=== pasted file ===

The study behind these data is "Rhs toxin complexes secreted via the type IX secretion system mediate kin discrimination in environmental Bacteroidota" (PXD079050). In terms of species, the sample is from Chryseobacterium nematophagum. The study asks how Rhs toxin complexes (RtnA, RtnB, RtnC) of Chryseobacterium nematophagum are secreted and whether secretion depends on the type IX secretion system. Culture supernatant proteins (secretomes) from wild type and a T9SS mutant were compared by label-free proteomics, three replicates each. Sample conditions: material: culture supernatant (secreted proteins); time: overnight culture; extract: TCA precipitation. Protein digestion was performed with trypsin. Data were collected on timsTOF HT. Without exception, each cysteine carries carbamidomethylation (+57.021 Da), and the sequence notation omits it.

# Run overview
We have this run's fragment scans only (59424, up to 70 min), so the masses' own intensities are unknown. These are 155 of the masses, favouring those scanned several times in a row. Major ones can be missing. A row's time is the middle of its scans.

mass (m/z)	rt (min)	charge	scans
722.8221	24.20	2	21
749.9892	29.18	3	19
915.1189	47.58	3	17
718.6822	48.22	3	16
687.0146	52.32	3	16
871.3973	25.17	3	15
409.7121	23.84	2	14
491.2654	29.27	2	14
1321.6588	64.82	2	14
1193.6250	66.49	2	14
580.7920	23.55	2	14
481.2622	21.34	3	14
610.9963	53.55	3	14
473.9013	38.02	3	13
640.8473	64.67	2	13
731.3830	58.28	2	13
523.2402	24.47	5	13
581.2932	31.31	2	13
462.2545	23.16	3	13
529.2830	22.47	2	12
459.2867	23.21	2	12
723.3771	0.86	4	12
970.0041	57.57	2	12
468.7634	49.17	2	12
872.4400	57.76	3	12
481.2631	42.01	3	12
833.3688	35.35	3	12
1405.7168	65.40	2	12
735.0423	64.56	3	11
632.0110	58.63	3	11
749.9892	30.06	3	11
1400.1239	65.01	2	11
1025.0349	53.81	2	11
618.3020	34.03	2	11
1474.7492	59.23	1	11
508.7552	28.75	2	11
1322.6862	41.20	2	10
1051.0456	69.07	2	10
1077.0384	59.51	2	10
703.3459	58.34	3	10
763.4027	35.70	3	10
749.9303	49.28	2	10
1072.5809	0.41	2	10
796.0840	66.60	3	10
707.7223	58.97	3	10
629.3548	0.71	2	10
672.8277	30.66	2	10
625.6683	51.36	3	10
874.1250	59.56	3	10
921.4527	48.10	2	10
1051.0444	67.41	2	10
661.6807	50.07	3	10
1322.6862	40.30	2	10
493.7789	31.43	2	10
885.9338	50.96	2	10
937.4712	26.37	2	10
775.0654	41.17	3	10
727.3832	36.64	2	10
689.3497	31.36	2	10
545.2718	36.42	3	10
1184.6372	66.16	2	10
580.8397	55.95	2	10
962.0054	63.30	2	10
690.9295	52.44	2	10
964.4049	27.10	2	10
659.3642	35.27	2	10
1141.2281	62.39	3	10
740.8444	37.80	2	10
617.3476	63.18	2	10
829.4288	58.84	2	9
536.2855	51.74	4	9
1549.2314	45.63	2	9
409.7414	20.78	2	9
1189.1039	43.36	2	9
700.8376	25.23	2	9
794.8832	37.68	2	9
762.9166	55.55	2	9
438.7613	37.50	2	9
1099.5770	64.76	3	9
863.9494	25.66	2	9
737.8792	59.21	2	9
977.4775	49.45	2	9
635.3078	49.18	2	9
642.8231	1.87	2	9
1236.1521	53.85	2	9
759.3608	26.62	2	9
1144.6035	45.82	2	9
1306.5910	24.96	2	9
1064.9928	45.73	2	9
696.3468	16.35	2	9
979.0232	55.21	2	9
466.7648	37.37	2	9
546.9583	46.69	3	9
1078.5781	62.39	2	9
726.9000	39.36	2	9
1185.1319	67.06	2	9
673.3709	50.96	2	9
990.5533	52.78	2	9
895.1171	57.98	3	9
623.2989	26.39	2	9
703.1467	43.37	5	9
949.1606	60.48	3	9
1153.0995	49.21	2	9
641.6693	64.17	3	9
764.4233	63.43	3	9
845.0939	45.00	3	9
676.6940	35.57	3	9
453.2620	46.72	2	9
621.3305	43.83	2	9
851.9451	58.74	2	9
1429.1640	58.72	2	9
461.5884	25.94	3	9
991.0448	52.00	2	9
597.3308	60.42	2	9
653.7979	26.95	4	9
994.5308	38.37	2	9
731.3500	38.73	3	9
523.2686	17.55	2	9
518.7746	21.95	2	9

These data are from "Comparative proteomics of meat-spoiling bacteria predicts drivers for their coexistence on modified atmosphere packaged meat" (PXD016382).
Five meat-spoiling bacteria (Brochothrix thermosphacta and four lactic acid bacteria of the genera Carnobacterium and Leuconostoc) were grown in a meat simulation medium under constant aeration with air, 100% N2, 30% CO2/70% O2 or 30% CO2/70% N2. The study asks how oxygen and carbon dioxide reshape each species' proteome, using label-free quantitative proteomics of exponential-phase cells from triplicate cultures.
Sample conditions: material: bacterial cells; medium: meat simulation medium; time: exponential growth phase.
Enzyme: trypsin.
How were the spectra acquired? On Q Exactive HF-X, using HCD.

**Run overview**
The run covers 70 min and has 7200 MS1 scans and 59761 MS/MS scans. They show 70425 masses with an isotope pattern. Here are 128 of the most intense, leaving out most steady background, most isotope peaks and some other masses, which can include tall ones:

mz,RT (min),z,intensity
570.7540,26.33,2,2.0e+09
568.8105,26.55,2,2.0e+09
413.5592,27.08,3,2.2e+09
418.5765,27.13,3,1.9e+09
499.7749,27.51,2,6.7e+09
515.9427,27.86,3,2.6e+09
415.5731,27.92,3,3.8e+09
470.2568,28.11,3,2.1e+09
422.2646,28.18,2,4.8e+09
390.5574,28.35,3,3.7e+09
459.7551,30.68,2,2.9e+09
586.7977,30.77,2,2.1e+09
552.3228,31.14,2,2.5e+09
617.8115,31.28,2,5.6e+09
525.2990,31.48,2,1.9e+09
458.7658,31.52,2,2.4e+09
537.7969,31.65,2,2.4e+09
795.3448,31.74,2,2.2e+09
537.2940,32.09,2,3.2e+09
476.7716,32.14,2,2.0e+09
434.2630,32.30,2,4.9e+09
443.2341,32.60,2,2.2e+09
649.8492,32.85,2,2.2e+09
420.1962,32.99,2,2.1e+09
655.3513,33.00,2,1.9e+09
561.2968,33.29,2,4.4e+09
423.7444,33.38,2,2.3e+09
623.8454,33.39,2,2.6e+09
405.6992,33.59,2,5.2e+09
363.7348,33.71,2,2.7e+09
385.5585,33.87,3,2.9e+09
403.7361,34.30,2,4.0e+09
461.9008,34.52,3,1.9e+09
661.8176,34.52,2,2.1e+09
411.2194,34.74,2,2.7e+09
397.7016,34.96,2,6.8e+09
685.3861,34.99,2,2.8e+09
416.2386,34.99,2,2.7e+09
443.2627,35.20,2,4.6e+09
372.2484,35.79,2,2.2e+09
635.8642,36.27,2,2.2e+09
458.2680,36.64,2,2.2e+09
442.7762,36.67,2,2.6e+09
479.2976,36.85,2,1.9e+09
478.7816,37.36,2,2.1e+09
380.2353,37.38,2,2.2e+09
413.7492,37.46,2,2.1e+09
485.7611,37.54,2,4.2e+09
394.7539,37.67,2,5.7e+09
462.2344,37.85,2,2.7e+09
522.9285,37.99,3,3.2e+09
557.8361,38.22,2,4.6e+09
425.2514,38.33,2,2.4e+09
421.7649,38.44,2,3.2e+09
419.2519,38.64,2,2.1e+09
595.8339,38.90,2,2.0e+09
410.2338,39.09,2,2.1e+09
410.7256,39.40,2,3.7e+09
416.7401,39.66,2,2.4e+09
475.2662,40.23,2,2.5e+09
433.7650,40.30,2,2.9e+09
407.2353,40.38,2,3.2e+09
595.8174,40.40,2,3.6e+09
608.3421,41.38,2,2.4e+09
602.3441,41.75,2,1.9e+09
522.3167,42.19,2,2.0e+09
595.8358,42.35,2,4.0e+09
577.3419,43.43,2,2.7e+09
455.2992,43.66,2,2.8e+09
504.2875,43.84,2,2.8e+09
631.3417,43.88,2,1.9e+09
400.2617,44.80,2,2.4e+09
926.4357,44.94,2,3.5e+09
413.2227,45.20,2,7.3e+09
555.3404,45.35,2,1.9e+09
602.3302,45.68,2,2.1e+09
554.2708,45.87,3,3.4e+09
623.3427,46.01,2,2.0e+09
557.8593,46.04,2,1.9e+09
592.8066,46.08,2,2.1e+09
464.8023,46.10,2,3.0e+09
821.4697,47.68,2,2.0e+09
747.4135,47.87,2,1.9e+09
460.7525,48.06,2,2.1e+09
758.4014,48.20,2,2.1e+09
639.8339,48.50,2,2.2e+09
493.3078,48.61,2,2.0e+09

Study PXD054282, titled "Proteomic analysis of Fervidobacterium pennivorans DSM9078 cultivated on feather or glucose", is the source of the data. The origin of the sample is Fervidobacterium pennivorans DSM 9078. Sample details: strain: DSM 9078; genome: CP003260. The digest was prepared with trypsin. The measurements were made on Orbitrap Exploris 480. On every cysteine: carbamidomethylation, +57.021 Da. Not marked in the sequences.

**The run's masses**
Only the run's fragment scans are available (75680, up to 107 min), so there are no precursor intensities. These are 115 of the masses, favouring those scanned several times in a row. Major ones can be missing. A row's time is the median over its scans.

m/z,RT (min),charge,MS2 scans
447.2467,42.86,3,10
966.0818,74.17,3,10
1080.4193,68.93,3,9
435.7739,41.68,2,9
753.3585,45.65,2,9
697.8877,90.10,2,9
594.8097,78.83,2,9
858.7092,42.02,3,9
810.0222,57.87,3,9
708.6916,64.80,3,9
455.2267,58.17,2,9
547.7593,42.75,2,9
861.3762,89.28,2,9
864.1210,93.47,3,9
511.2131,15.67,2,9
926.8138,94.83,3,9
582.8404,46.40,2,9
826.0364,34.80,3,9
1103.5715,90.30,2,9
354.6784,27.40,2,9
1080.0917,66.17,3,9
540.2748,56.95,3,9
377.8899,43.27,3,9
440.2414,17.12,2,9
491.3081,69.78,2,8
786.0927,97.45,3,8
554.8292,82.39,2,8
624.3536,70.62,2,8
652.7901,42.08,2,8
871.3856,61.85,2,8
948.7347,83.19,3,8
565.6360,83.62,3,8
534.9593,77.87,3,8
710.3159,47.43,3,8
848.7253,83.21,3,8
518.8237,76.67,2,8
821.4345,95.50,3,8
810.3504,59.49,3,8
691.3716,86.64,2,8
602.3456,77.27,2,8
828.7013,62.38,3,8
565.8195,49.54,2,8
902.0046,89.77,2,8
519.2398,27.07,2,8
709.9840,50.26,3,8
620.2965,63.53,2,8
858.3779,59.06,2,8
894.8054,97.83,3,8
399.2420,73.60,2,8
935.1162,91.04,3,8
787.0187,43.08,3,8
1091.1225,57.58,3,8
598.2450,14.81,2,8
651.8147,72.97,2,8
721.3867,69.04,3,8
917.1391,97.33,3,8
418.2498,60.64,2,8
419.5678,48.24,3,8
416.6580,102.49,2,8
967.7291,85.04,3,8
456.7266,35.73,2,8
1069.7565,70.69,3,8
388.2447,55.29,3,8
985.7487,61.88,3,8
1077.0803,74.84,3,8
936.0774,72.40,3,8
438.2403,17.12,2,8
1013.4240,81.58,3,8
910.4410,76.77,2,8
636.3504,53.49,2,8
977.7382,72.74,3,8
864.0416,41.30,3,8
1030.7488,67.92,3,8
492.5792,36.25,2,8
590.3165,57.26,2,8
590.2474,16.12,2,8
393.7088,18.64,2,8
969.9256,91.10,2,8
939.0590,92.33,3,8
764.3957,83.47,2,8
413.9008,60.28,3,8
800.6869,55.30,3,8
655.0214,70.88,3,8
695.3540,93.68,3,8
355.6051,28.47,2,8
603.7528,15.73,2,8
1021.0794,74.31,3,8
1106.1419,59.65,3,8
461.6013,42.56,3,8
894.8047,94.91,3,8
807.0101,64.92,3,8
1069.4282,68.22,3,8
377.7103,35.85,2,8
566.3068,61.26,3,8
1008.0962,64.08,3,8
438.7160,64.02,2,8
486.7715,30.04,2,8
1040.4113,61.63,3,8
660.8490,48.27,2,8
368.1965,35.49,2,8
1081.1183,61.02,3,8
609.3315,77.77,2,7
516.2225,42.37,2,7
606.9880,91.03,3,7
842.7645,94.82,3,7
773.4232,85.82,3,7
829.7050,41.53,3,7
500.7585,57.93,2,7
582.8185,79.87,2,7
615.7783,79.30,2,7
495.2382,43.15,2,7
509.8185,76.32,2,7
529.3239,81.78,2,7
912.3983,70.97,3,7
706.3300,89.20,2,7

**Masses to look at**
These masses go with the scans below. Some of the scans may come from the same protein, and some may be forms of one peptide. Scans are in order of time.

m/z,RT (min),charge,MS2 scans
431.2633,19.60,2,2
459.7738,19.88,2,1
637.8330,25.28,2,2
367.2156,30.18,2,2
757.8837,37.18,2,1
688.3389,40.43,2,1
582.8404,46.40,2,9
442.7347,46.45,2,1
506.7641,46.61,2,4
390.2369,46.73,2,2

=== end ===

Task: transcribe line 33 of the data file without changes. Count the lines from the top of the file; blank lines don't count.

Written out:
735.0423	64.56	3	11